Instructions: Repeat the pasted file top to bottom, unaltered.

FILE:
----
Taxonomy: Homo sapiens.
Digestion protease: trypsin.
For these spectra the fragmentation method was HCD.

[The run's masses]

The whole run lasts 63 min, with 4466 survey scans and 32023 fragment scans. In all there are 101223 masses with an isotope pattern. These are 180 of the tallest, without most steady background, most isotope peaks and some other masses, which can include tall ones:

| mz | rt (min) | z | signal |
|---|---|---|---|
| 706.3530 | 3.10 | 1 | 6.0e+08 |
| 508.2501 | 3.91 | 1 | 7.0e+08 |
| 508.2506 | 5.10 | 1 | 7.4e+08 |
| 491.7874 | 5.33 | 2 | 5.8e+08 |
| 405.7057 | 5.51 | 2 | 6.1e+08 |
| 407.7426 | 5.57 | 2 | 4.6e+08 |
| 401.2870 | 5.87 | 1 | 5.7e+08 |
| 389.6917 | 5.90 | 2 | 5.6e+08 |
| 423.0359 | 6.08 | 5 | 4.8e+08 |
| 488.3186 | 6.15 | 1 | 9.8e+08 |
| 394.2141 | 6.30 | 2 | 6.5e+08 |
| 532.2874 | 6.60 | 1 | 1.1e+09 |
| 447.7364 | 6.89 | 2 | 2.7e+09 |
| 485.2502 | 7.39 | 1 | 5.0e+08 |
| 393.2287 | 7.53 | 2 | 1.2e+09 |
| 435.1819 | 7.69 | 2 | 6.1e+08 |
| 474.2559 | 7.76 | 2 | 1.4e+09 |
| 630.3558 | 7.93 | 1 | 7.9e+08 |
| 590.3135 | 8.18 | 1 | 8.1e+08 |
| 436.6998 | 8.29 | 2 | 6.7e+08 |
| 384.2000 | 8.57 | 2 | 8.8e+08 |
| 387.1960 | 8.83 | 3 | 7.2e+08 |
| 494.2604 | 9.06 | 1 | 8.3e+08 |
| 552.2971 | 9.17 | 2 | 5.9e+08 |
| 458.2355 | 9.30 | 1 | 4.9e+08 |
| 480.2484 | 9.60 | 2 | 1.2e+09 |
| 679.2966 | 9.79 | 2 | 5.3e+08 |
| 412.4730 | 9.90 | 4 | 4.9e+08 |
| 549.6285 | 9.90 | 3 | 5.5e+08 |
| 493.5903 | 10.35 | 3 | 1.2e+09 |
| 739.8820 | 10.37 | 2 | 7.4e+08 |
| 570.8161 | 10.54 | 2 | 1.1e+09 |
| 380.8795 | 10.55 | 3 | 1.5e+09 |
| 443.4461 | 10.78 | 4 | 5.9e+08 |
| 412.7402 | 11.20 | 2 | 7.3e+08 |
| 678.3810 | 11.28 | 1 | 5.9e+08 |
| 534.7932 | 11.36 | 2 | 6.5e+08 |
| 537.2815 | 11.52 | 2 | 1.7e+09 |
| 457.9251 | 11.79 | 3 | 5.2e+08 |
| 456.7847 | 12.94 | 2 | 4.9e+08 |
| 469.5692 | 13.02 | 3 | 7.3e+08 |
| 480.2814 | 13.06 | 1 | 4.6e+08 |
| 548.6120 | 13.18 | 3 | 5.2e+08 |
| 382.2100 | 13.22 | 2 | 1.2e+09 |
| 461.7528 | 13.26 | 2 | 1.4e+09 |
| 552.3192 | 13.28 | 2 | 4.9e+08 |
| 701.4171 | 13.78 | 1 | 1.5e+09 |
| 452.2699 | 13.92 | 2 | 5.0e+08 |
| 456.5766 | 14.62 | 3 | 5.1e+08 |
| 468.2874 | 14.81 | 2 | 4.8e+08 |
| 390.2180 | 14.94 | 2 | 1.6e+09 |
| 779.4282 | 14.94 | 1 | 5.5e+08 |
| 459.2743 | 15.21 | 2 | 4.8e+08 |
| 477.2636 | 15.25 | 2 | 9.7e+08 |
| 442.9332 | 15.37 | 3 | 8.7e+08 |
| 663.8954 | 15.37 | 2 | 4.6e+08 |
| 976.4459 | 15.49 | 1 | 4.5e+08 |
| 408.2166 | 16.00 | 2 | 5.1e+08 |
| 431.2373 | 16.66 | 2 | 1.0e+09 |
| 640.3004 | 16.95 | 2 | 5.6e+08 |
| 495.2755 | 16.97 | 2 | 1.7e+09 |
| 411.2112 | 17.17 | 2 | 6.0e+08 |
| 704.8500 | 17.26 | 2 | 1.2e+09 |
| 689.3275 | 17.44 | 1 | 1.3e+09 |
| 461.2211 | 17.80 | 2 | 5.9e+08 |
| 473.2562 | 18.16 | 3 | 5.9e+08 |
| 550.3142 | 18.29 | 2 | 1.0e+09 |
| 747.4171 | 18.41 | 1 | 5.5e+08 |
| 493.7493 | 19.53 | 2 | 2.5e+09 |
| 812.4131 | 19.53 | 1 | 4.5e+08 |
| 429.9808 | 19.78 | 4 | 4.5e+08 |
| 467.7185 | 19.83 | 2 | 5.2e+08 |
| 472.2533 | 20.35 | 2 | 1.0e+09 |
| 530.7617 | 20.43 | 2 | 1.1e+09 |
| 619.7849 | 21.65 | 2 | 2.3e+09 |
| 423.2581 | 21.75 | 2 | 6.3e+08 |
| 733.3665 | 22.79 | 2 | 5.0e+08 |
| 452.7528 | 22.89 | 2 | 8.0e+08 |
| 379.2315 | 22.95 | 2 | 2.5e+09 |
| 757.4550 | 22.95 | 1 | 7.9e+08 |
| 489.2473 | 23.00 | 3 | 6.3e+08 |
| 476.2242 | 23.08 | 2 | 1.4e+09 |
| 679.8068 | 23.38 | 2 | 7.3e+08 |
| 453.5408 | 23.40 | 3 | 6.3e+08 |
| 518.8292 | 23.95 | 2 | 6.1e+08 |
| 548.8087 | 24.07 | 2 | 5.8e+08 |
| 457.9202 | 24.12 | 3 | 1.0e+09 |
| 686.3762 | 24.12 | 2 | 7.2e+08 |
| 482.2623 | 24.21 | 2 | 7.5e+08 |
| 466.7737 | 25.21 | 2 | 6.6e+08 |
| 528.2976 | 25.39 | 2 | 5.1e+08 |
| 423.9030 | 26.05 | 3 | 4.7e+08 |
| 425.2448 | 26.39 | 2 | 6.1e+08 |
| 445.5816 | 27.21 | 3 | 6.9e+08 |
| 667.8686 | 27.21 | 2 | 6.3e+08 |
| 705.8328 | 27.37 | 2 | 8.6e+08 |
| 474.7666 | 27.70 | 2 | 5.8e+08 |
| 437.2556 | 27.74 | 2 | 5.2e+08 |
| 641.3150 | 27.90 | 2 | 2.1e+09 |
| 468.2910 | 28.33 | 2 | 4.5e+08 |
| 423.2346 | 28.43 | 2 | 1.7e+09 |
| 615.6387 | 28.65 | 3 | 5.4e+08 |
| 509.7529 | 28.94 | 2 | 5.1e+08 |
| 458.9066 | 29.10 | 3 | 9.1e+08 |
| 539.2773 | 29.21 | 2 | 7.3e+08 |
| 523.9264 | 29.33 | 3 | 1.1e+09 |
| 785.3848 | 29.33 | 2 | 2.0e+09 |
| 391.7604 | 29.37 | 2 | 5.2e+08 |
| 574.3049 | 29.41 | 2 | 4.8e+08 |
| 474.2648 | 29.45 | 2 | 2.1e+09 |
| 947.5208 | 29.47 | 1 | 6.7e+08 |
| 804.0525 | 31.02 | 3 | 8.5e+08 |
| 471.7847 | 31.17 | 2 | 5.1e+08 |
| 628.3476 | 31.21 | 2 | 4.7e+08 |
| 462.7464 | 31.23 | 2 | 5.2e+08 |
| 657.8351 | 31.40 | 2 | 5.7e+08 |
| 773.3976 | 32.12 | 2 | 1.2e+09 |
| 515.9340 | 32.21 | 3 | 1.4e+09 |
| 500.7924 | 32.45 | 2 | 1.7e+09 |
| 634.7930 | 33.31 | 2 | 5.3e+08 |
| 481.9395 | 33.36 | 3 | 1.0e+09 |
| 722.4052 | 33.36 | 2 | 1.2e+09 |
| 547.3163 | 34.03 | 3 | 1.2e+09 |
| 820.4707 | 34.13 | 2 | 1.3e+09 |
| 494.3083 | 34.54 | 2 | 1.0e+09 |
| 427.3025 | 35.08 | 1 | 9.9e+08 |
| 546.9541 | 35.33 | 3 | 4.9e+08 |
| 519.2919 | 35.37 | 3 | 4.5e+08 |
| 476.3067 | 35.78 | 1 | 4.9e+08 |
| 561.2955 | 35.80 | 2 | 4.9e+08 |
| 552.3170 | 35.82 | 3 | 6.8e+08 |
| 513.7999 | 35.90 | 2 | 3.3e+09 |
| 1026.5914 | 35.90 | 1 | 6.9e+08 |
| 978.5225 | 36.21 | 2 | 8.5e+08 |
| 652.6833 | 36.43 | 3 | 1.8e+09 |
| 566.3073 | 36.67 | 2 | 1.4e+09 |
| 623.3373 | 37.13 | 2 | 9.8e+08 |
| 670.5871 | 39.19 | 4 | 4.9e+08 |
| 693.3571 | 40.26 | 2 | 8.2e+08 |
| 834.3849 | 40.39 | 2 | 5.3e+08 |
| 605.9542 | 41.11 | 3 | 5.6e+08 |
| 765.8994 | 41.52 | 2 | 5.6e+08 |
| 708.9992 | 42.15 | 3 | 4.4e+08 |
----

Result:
Taxonomy: Homo sapiens.
Digestion protease: trypsin.
For these spectra the fragmentation method was HCD.

[The run's masses]

The whole run lasts 63 min, with 4466 survey scans and 32023 fragment scans. In all there are 101223 masses with an isotope pattern. These are 180 of the tallest, without most steady background, most isotope peaks and some other masses, which can include tall ones:

| mz | rt (min) | z | signal |
|---|---|---|---|
| 706.3530 | 3.10 | 1 | 6.0e+08 |
| 508.2501 | 3.91 | 1 | 7.0e+08 |
| 508.2506 | 5.10 | 1 | 7.4e+08 |
| 491.7874 | 5.33 | 2 | 5.8e+08 |
| 405.7057 | 5.51 | 2 | 6.1e+08 |
| 407.7426 | 5.57 | 2 | 4.6e+08 |
| 401.2870 | 5.87 | 1 | 5.7e+08 |
| 389.6917 | 5.90 | 2 | 5.6e+08 |
| 423.0359 | 6.08 | 5 | 4.8e+08 |
| 488.3186 | 6.15 | 1 | 9.8e+08 |
| 394.2141 | 6.30 | 2 | 6.5e+08 |
| 532.2874 | 6.60 | 1 | 1.1e+09 |
| 447.7364 | 6.89 | 2 | 2.7e+09 |
| 485.2502 | 7.39 | 1 | 5.0e+08 |
| 393.2287 | 7.53 | 2 | 1.2e+09 |
| 435.1819 | 7.69 | 2 | 6.1e+08 |
| 474.2559 | 7.76 | 2 | 1.4e+09 |
| 630.3558 | 7.93 | 1 | 7.9e+08 |
| 590.3135 | 8.18 | 1 | 8.1e+08 |
| 436.6998 | 8.29 | 2 | 6.7e+08 |
| 384.2000 | 8.57 | 2 | 8.8e+08 |
| 387.1960 | 8.83 | 3 | 7.2e+08 |
| 494.2604 | 9.06 | 1 | 8.3e+08 |
| 552.2971 | 9.17 | 2 | 5.9e+08 |
| 458.2355 | 9.30 | 1 | 4.9e+08 |
| 480.2484 | 9.60 | 2 | 1.2e+09 |
| 679.2966 | 9.79 | 2 | 5.3e+08 |
| 412.4730 | 9.90 | 4 | 4.9e+08 |
| 549.6285 | 9.90 | 3 | 5.5e+08 |
| 493.5903 | 10.35 | 3 | 1.2e+09 |
| 739.8820 | 10.37 | 2 | 7.4e+08 |
| 570.8161 | 10.54 | 2 | 1.1e+09 |
| 380.8795 | 10.55 | 3 | 1.5e+09 |
| 443.4461 | 10.78 | 4 | 5.9e+08 |
| 412.7402 | 11.20 | 2 | 7.3e+08 |
| 678.3810 | 11.28 | 1 | 5.9e+08 |
| 534.7932 | 11.36 | 2 | 6.5e+08 |
| 537.2815 | 11.52 | 2 | 1.7e+09 |
| 457.9251 | 11.79 | 3 | 5.2e+08 |
| 456.7847 | 12.94 | 2 | 4.9e+08 |
| 469.5692 | 13.02 | 3 | 7.3e+08 |
| 480.2814 | 13.06 | 1 | 4.6e+08 |
| 548.6120 | 13.18 | 3 | 5.2e+08 |
| 382.2100 | 13.22 | 2 | 1.2e+09 |
| 461.7528 | 13.26 | 2 | 1.4e+09 |
| 552.3192 | 13.28 | 2 | 4.9e+08 |
| 701.4171 | 13.78 | 1 | 1.5e+09 |
| 452.2699 | 13.92 | 2 | 5.0e+08 |
| 456.5766 | 14.62 | 3 | 5.1e+08 |
| 468.2874 | 14.81 | 2 | 4.8e+08 |
| 390.2180 | 14.94 | 2 | 1.6e+09 |
| 779.4282 | 14.94 | 1 | 5.5e+08 |
| 459.2743 | 15.21 | 2 | 4.8e+08 |
| 477.2636 | 15.25 | 2 | 9.7e+08 |
| 442.9332 | 15.37 | 3 | 8.7e+08 |
| 663.8954 | 15.37 | 2 | 4.6e+08 |
| 976.4459 | 15.49 | 1 | 4.5e+08 |
| 408.2166 | 16.00 | 2 | 5.1e+08 |
| 431.2373 | 16.66 | 2 | 1.0e+09 |
| 640.3004 | 16.95 | 2 | 5.6e+08 |
| 495.2755 | 16.97 | 2 | 1.7e+09 |
| 411.2112 | 17.17 | 2 | 6.0e+08 |
| 704.8500 | 17.26 | 2 | 1.2e+09 |
| 689.3275 | 17.44 | 1 | 1.3e+09 |
| 461.2211 | 17.80 | 2 | 5.9e+08 |
| 473.2562 | 18.16 | 3 | 5.9e+08 |
| 550.3142 | 18.29 | 2 | 1.0e+09 |
| 747.4171 | 18.41 | 1 | 5.5e+08 |
| 493.7493 | 19.53 | 2 | 2.5e+09 |
| 812.4131 | 19.53 | 1 | 4.5e+08 |
| 429.9808 | 19.78 | 4 | 4.5e+08 |
| 467.7185 | 19.83 | 2 | 5.2e+08 |
| 472.2533 | 20.35 | 2 | 1.0e+09 |
| 530.7617 | 20.43 | 2 | 1.1e+09 |
| 619.7849 | 21.65 | 2 | 2.3e+09 |
| 423.2581 | 21.75 | 2 | 6.3e+08 |
| 733.3665 | 22.79 | 2 | 5.0e+08 |
| 452.7528 | 22.89 | 2 | 8.0e+08 |
| 379.2315 | 22.95 | 2 | 2.5e+09 |
| 757.4550 | 22.95 | 1 | 7.9e+08 |
| 489.2473 | 23.00 | 3 | 6.3e+08 |
| 476.2242 | 23.08 | 2 | 1.4e+09 |
| 679.8068 | 23.38 | 2 | 7.3e+08 |
| 453.5408 | 23.40 | 3 | 6.3e+08 |
| 518.8292 | 23.95 | 2 | 6.1e+08 |
| 548.8087 | 24.07 | 2 | 5.8e+08 |
| 457.9202 | 24.12 | 3 | 1.0e+09 |
| 686.3762 | 24.12 | 2 | 7.2e+08 |
| 482.2623 | 24.21 | 2 | 7.5e+08 |
| 466.7737 | 25.21 | 2 | 6.6e+08 |
| 528.2976 | 25.39 | 2 | 5.1e+08 |
| 423.9030 | 26.05 | 3 | 4.7e+08 |
| 425.2448 | 26.39 | 2 | 6.1e+08 |
| 445.5816 | 27.21 | 3 | 6.9e+08 |
| 667.8686 | 27.21 | 2 | 6.3e+08 |
| 705.8328 | 27.37 | 2 | 8.6e+08 |
| 474.7666 | 27.70 | 2 | 5.8e+08 |
| 437.2556 | 27.74 | 2 | 5.2e+08 |
| 641.3150 | 27.90 | 2 | 2.1e+09 |
| 468.2910 | 28.33 | 2 | 4.5e+08 |
| 423.2346 | 28.43 | 2 | 1.7e+09 |
| 615.6387 | 28.65 | 3 | 5.4e+08 |
| 509.7529 | 28.94 | 2 | 5.1e+08 |
| 458.9066 | 29.10 | 3 | 9.1e+08 |
| 539.2773 | 29.21 | 2 | 7.3e+08 |
| 523.9264 | 29.33 | 3 | 1.1e+09 |
| 785.3848 | 29.33 | 2 | 2.0e+09 |
| 391.7604 | 29.37 | 2 | 5.2e+08 |
| 574.3049 | 29.41 | 2 | 4.8e+08 |
| 474.2648 | 29.45 | 2 | 2.1e+09 |
| 947.5208 | 29.47 | 1 | 6.7e+08 |
| 804.0525 | 31.02 | 3 | 8.5e+08 |
| 471.7847 | 31.17 | 2 | 5.1e+08 |
| 628.3476 | 31.21 | 2 | 4.7e+08 |
| 462.7464 | 31.23 | 2 | 5.2e+08 |
| 657.8351 | 31.40 | 2 | 5.7e+08 |
| 773.3976 | 32.12 | 2 | 1.2e+09 |
| 515.9340 | 32.21 | 3 | 1.4e+09 |
| 500.7924 | 32.45 | 2 | 1.7e+09 |
| 634.7930 | 33.31 | 2 | 5.3e+08 |
| 481.9395 | 33.36 | 3 | 1.0e+09 |
| 722.4052 | 33.36 | 2 | 1.2e+09 |
| 547.3163 | 34.03 | 3 | 1.2e+09 |
| 820.4707 | 34.13 | 2 | 1.3e+09 |
| 494.3083 | 34.54 | 2 | 1.0e+09 |
| 427.3025 | 35.08 | 1 | 9.9e+08 |
| 546.9541 | 35.33 | 3 | 4.9e+08 |
| 519.2919 | 35.37 | 3 | 4.5e+08 |
| 476.3067 | 35.78 | 1 | 4.9e+08 |
| 561.2955 | 35.80 | 2 | 4.9e+08 |
| 552.3170 | 35.82 | 3 | 6.8e+08 |
| 513.7999 | 35.90 | 2 | 3.3e+09 |
| 1026.5914 | 35.90 | 1 | 6.9e+08 |
| 978.5225 | 36.21 | 2 | 8.5e+08 |
| 652.6833 | 36.43 | 3 | 1.8e+09 |
| 566.3073 | 36.67 | 2 | 1.4e+09 |
| 623.3373 | 37.13 | 2 | 9.8e+08 |
| 670.5871 | 39.19 | 4 | 4.9e+08 |
| 693.3571 | 40.26 | 2 | 8.2e+08 |
| 834.3849 | 40.39 | 2 | 5.3e+08 |
| 605.9542 | 41.11 | 3 | 5.6e+08 |
| 765.8994 | 41.52 | 2 | 5.6e+08 |
| 708.9992 | 42.15 | 3 | 4.4e+08 |